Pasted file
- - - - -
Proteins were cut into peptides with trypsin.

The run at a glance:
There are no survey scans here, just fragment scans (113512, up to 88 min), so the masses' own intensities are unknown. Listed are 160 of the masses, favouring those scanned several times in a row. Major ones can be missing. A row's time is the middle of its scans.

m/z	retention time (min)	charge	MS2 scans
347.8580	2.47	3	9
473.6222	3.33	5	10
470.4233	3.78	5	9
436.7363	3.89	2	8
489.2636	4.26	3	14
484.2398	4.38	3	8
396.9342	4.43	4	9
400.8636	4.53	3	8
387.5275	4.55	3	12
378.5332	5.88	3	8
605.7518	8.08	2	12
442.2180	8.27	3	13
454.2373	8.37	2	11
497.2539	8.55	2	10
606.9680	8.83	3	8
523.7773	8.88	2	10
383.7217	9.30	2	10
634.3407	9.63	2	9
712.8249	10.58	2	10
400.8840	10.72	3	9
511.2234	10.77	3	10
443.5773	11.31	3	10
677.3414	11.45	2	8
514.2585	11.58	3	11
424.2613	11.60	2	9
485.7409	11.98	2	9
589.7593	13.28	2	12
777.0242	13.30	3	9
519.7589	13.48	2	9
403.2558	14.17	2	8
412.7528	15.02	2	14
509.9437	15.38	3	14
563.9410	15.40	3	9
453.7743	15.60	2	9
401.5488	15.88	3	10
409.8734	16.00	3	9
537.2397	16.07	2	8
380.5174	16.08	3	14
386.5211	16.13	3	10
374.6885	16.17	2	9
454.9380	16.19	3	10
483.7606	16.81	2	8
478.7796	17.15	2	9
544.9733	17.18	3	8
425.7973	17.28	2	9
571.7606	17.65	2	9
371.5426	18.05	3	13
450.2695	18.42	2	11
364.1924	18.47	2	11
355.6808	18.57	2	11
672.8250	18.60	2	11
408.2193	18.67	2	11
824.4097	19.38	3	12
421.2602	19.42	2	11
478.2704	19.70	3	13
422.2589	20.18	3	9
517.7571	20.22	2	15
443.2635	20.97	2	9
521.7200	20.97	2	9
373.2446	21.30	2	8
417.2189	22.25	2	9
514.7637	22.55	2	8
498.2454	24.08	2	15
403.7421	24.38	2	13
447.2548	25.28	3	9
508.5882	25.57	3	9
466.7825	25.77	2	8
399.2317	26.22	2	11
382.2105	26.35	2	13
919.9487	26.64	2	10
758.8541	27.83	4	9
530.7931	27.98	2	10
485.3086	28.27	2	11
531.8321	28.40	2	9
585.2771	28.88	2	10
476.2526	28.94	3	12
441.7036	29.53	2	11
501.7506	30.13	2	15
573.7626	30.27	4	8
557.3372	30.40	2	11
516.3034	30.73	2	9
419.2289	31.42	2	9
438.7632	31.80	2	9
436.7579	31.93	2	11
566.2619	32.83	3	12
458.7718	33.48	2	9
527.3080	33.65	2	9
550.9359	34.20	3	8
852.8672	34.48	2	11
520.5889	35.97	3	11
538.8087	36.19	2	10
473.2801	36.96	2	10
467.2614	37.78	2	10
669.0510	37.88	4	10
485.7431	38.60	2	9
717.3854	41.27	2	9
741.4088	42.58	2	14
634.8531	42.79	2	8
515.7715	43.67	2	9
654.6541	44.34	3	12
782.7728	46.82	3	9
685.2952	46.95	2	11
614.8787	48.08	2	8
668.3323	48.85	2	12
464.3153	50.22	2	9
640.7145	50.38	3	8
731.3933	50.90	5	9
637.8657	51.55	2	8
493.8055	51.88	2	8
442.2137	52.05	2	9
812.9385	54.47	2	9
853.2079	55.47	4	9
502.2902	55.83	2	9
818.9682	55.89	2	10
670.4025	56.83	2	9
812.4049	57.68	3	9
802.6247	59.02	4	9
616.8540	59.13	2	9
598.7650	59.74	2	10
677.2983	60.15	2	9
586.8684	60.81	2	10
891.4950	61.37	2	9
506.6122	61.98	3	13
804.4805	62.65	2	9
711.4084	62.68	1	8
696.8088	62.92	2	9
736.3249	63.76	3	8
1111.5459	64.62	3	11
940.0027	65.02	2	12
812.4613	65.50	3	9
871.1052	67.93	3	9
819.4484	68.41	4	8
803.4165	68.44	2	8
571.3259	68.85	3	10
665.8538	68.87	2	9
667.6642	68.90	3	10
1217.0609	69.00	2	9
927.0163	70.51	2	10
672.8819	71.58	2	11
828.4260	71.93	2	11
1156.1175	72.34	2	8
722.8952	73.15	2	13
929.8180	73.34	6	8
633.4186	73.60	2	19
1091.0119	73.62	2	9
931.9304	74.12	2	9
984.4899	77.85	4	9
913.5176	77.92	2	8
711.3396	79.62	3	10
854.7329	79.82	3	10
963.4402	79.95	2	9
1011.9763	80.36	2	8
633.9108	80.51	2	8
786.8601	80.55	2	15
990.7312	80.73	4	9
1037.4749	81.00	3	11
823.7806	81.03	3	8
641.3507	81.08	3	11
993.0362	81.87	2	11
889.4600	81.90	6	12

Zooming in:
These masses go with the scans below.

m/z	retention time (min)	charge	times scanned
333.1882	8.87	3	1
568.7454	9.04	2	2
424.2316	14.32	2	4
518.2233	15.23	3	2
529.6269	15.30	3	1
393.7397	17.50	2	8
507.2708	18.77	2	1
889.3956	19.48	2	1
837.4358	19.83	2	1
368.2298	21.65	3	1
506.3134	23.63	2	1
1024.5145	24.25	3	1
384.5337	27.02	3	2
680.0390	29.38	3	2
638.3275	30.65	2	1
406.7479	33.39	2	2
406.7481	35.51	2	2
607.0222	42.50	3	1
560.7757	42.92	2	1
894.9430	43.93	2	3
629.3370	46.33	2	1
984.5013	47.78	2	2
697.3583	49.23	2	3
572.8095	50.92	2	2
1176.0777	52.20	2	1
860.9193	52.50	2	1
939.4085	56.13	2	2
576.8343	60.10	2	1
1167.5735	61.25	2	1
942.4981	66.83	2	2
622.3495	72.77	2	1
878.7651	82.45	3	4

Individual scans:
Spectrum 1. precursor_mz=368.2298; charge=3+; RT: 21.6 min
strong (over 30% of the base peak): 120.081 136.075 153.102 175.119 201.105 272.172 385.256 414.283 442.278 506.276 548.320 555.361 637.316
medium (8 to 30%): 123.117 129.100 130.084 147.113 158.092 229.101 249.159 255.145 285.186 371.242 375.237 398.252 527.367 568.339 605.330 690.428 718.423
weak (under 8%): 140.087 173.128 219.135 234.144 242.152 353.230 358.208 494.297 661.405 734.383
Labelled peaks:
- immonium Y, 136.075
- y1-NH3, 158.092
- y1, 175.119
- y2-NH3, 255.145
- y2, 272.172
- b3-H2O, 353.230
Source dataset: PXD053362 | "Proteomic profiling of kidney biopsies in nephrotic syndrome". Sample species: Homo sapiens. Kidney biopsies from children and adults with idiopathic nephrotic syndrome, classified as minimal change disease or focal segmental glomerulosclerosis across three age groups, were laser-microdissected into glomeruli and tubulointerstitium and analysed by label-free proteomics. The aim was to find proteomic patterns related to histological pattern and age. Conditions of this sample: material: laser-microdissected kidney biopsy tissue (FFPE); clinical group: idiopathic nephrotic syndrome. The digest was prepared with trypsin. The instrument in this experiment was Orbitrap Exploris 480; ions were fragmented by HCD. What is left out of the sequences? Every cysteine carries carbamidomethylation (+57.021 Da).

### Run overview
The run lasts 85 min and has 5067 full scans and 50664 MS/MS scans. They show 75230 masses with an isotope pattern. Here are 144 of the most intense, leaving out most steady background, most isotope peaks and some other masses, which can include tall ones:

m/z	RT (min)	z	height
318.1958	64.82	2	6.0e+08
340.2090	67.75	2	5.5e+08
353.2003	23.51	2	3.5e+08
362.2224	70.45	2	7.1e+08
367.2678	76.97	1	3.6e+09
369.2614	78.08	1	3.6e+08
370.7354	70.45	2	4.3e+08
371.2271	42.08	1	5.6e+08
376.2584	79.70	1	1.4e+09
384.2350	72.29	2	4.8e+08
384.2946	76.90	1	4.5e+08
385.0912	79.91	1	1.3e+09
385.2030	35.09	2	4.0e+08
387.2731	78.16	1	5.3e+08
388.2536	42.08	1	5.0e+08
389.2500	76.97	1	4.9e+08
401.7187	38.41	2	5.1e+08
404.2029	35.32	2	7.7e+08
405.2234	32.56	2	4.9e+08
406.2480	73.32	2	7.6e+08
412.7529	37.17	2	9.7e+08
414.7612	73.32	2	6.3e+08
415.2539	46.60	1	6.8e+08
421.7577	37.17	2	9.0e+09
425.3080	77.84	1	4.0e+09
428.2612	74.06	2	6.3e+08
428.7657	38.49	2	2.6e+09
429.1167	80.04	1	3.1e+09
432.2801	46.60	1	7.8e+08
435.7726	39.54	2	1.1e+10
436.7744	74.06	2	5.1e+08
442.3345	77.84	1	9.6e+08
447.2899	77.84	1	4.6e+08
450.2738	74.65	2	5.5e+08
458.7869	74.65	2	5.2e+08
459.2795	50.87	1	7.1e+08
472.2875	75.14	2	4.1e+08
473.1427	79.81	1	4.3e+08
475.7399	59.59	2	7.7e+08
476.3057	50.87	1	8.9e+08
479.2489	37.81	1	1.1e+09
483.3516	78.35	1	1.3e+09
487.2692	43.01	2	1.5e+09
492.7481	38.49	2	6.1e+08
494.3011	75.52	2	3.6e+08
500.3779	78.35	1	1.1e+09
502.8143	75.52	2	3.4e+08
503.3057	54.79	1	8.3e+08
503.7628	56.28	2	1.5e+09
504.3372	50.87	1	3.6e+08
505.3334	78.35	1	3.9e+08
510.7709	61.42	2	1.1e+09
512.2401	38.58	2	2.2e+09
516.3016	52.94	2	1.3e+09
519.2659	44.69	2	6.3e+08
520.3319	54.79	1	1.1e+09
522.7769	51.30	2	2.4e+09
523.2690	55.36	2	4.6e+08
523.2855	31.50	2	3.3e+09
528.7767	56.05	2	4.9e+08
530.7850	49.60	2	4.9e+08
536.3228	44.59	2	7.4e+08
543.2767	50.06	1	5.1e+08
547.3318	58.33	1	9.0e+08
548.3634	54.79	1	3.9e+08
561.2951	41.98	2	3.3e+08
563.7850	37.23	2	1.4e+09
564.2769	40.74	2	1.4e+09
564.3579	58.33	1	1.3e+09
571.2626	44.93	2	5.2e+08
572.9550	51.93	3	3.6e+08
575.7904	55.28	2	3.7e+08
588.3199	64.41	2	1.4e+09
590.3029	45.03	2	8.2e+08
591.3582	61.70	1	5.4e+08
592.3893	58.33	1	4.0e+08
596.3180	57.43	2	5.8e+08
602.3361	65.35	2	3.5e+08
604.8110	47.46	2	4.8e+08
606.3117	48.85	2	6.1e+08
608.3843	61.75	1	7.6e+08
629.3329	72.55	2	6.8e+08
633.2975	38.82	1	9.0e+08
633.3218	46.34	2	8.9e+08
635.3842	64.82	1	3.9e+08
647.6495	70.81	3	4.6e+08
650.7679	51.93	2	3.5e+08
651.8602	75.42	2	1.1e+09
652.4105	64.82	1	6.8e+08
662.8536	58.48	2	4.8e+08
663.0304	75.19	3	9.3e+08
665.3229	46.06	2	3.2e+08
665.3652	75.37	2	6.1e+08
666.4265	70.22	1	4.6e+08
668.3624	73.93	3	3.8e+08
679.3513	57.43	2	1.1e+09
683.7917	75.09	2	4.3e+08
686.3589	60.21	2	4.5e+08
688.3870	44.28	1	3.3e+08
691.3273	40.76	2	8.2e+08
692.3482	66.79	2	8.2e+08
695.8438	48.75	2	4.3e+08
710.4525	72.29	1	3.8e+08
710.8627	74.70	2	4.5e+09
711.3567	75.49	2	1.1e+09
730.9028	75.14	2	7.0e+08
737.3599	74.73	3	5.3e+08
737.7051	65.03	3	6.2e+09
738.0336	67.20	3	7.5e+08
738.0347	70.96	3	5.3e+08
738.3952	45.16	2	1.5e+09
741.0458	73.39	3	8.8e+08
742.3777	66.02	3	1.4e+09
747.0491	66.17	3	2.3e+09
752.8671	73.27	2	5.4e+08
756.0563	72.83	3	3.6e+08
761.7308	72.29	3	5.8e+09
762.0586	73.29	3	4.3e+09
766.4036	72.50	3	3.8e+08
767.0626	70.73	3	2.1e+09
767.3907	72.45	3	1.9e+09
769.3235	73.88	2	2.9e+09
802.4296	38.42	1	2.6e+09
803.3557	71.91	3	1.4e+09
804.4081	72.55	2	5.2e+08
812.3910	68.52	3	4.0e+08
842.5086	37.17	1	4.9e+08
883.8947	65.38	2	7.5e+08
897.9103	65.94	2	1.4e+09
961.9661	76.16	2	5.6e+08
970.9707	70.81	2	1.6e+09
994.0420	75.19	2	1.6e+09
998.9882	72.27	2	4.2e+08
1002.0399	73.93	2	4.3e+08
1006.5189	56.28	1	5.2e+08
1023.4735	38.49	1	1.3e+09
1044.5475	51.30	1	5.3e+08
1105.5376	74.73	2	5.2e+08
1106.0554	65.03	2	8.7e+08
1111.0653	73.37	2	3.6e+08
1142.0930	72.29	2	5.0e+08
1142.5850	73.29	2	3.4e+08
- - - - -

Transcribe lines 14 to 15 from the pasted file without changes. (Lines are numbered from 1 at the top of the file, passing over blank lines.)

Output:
378.5332	5.88	3	8
605.7518	8.08	2	12